Have the Baltics Entered a Recession?
[Update added below: Stefan Karlsson responds to the recent data from the Baltics noting that we are now definitely in a recession (although I am not sure that Estonia contracted in Q1 2008 while Latvia and Lithuania certainly did); as for the recession call ... he may very well be right.]
Last Friday Macro Man was looking for pink flamingos or more aptly as he put it:
"(...) what's the next pink flamingo, if any? Where are the remaining high conviction, deeply-positioned trades that might get washed out by the hand of fate (and/or the tap on the shoulder from the market risk manager?)"
As any mildly astute economist will know it is extremely difficult to call the exact turning point of the cycle and thus the point in time where a recession starts. Usually, such issues are resolved post mortem when the economic data has been firmly revised. Moreover, the actual determination of a slowdown's or a recession's starting point also quickly turns into a battle royal between economists as the alphabet soup of different national account measures easily ties up the discussion as we end up comparing apples and pairs. However, at this point in time I don't think we have the luxury to engage in such a battle among economic gentlemen. I don't think so because the Baltics' (and many of the other Eastern European countries') situation is a bit more complex than your average US type recession where a you clean up the mess with a couple of quarters of negative growth. What we consequently need to understand is that, depending on the turn of events and response from markets, the current slowdown may turn out to have quite far reaching consequences for the region. With these ominous remarks let us turn to the evidence suggesting that the tide is now finally turning in the Baltics. In fact, we can only at this point say something decisive about Latvia and Lithuania since Estonia has not yet posted Q1 08 figures. The pace of growth however has been consistently lower in Estonia throughout 2007 compared to 2006 and in Q4 Estonia posted a growth rate of 0.9% q-o-q which is of course more than respectable but a significant slowdown in relative terms. What remains to be seen now is whether Estonia will kick off 2008 with negative growth rates or just eek out a positive showing. Indicators for retail sales suggest that Estonia may be lagging Latvia so I would not be surprised if Estonian Q1 is positive on a q-o-q basis. In the context of Latvia my colleague Edward Hugh has been keeping a watchful eye. Back in March he asked the question of whether we were heading into a recession in Q4 2007? At the time, strong circumstantial suggested that this was the case and now with the recent flash estimate from Q1 it is safe to say the coffin has now been supplied the final nails;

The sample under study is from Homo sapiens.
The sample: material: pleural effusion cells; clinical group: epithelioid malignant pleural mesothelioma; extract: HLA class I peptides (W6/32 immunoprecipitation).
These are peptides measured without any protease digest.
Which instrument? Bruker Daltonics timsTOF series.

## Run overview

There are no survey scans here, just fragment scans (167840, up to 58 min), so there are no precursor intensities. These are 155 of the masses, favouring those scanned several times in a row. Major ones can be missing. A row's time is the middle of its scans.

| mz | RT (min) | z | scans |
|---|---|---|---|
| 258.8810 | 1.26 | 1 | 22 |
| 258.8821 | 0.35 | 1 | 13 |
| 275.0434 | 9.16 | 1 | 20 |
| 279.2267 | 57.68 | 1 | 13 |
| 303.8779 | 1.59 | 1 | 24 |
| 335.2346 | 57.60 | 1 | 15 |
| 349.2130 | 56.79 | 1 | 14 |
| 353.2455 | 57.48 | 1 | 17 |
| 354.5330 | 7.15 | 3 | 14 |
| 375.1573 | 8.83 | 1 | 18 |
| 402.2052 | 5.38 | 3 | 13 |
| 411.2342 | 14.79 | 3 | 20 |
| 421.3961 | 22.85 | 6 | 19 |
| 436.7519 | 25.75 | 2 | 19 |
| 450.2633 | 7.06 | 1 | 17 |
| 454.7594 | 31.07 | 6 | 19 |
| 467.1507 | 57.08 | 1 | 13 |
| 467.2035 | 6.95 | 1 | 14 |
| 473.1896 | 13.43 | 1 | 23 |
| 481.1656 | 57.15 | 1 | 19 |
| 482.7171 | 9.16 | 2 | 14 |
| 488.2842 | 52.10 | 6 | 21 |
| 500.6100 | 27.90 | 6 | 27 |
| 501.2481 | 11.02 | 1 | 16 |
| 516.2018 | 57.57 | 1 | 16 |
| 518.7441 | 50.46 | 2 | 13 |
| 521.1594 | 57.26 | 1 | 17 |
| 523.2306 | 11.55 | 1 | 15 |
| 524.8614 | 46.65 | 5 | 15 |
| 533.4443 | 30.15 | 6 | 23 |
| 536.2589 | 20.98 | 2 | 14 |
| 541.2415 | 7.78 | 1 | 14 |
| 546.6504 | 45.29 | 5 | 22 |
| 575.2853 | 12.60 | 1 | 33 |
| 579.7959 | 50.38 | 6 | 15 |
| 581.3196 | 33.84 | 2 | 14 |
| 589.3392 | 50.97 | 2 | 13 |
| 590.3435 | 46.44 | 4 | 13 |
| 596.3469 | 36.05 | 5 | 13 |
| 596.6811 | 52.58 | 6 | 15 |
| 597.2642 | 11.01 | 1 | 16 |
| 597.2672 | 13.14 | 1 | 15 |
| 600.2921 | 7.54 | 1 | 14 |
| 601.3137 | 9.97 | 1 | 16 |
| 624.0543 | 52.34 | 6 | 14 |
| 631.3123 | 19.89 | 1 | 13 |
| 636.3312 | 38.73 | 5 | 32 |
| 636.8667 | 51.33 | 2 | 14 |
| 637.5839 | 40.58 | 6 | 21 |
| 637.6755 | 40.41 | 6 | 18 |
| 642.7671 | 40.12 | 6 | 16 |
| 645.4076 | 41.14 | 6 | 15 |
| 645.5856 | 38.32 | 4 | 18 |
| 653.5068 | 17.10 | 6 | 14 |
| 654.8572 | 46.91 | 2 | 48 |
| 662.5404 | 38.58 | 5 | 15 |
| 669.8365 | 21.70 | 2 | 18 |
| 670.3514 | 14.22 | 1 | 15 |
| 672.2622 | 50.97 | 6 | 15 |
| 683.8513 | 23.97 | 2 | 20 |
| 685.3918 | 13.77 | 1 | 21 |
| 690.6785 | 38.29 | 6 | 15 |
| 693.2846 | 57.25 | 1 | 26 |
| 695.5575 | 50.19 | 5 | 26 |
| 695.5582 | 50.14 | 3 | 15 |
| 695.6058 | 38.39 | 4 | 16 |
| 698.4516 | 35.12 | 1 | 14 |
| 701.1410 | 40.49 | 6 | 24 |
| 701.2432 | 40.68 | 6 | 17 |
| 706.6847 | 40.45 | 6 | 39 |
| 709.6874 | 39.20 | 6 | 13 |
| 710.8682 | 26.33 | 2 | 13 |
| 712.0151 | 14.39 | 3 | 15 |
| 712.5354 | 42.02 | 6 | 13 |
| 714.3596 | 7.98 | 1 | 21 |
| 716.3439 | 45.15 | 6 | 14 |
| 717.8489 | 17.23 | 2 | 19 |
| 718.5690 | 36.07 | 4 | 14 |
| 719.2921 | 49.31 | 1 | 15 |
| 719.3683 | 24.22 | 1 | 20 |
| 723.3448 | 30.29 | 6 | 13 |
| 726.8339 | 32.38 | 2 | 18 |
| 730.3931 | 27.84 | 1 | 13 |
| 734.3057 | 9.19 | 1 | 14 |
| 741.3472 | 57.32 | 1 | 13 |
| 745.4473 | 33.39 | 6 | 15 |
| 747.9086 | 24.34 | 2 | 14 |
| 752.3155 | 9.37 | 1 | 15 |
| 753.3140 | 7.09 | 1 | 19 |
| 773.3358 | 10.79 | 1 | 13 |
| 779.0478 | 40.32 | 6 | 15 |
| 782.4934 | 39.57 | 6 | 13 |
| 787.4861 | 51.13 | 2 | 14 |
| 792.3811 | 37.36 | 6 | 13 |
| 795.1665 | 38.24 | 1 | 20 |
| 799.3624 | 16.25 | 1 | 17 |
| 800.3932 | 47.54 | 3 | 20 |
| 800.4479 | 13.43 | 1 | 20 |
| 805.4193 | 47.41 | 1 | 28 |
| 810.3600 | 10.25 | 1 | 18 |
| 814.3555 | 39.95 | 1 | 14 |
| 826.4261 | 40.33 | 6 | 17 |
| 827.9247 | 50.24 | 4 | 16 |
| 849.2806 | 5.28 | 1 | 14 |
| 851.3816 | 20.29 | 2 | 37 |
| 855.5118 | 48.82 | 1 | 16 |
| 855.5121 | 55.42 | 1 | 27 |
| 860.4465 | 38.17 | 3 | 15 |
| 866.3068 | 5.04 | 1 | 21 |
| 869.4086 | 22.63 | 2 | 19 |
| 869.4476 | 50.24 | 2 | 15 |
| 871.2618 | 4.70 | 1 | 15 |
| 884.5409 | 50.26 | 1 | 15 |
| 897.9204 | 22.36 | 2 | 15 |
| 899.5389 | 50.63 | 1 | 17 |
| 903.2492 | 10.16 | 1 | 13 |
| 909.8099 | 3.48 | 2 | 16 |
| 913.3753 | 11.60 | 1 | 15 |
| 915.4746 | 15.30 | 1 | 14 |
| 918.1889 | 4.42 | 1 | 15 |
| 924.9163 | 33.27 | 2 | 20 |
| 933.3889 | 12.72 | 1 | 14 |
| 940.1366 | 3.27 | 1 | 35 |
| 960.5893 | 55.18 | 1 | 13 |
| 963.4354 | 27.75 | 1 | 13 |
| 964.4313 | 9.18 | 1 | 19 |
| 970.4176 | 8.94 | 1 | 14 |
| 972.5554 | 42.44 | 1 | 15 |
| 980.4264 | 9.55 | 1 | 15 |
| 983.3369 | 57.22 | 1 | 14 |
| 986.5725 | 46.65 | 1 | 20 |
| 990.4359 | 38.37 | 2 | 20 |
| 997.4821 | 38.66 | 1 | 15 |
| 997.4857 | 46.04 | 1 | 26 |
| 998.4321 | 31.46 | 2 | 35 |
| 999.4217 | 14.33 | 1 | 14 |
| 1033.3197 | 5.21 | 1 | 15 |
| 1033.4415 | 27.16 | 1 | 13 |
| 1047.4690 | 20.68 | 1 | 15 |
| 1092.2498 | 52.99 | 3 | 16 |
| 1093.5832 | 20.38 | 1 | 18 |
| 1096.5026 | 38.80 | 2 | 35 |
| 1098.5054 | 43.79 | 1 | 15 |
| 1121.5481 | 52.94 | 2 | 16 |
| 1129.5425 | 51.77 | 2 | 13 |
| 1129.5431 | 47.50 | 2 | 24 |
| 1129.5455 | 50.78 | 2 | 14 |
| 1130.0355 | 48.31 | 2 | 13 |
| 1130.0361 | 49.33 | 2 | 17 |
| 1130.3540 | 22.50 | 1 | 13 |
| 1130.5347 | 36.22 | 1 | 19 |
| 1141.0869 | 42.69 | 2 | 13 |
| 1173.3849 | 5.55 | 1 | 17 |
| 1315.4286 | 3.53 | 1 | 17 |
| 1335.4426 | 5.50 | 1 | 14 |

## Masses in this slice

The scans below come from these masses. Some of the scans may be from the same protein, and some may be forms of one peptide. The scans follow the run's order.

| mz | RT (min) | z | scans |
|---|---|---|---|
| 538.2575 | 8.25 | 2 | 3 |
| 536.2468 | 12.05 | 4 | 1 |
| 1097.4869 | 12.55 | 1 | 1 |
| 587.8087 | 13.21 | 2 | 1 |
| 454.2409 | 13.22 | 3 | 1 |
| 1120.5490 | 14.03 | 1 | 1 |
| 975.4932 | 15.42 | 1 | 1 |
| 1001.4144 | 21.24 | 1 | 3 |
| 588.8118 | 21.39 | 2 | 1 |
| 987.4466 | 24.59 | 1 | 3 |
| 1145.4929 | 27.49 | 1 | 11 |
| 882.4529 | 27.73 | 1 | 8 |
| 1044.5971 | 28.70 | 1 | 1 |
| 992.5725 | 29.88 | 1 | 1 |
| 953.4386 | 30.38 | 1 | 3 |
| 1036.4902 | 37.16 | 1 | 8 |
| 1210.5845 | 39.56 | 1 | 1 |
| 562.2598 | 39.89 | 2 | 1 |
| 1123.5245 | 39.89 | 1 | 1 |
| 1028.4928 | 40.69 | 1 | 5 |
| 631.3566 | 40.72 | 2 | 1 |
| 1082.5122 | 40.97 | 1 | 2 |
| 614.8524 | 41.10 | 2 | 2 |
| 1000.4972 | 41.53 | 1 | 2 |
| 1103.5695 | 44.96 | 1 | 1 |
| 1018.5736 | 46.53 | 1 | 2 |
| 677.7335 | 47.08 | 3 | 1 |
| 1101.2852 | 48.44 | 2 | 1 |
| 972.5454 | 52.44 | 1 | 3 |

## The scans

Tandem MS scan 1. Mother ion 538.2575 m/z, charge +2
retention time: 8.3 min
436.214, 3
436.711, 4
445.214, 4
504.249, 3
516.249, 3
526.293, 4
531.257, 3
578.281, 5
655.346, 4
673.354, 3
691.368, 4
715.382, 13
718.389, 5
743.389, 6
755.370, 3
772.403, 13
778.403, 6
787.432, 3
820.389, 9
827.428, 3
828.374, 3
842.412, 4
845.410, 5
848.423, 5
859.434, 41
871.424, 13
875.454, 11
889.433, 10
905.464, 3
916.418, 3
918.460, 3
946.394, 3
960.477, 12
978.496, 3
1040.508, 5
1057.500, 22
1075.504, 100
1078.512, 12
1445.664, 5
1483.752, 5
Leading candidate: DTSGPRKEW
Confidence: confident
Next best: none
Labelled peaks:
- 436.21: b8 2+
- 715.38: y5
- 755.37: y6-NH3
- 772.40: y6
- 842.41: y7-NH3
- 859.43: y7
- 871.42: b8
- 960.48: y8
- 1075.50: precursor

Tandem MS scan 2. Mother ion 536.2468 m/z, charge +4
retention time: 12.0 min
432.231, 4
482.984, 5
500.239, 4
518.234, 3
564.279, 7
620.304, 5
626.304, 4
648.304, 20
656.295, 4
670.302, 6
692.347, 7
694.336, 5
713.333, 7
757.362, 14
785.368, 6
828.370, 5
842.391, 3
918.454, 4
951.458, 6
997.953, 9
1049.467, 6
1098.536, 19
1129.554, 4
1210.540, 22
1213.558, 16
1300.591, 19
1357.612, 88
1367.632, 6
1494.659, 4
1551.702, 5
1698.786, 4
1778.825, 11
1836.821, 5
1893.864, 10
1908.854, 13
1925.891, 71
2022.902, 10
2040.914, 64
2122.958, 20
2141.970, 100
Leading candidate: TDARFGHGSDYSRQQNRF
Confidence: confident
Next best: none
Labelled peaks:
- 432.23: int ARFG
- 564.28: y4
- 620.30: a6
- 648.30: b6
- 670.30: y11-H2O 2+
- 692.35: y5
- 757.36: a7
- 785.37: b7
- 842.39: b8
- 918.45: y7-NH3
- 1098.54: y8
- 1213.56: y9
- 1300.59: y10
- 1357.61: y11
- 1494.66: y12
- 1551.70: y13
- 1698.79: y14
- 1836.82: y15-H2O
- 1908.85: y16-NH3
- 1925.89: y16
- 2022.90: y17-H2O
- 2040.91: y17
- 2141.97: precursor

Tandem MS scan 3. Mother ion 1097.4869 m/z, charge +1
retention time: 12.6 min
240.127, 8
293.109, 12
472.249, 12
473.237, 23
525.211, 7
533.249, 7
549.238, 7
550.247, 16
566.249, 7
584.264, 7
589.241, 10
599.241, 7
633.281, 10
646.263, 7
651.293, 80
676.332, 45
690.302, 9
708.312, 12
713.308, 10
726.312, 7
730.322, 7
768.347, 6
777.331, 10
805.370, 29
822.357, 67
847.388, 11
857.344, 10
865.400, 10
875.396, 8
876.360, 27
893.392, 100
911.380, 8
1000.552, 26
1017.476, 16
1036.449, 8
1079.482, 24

(...) in constant price terms - Latvian GDP hit a peak at some point between Q2 and Q3 2007 (lets say August 2007) and since that time has been steadily CONTRACTING. Now I know there are probably hundreds of different ways of skinning a chicken, and of course you can read data everywhichway you want to, and there are seasonal factors to take into account, but as far as I am concerned there is no getting away from it, on any reasonable criterion the Latvian economy is now in recession, and has been since the middle of last year.
This leaves us with Lithuania and consequently my little fetish here at Alpha.Sources in looking at this small Baltic economy. Since we just recently got Q1 2008 GDP figures (provisional estimates too I would imagine) we should have a fairly strong picture of what is going on. First, we will have the visual inspection;
As can be observed in the figure above Lithuania stalled sharply from Q3 to Q4 and now posting a contraction in Q1 08 on a q-o-q basis. On a y-o-y basis the economy is still growing but this figure is basically pointless in so far as goes the determination of where the economy is at in the present time. The first graph speaks for itself and in this context the two additional graphs plotting the indexed values of GDP do not really add much to the general picture. I still think they have merit though. Especially the last one is interesting as it shows the 'momentum' of the slowdown. Basically the chart shows the rate of expansion relative to the previous period without saying anything about the level of growth (which is shown in graph number two).
I have been very cautious in pulling out the R-word in connection with the Baltics let alone Eastern European in general. I still am. However, what is clear at this point is that we are now observing a hard landing. The rate of the slowdown since it began in the middle of 2007 leaves no other conclusion I think. What happens next then? This question is not at all insignificant. What we now have on our hands in the Baltics is, in macroeconomic terms, quite a predicament. Basically, the economic momentum now seems to be unwinding far too fast relative to the pace by which the inherent imbalances present in these economies can be expected to respond. Large external deficits and pegging currencies here are important since it means that the latter cannot adjust. The only possible alternative if the rout continues is consequently a transition into price and wage deflation. It is still early to say whether this will materialize but it is now a real risk rather than a theoretical possibility. Additionally, we now need to watch all those foreign banks who have set up shop across the Baltics helping to finance all those credit inflows. Will they stay or more specifically can they afford to? This is also now a question which must be considered as more than an academic question.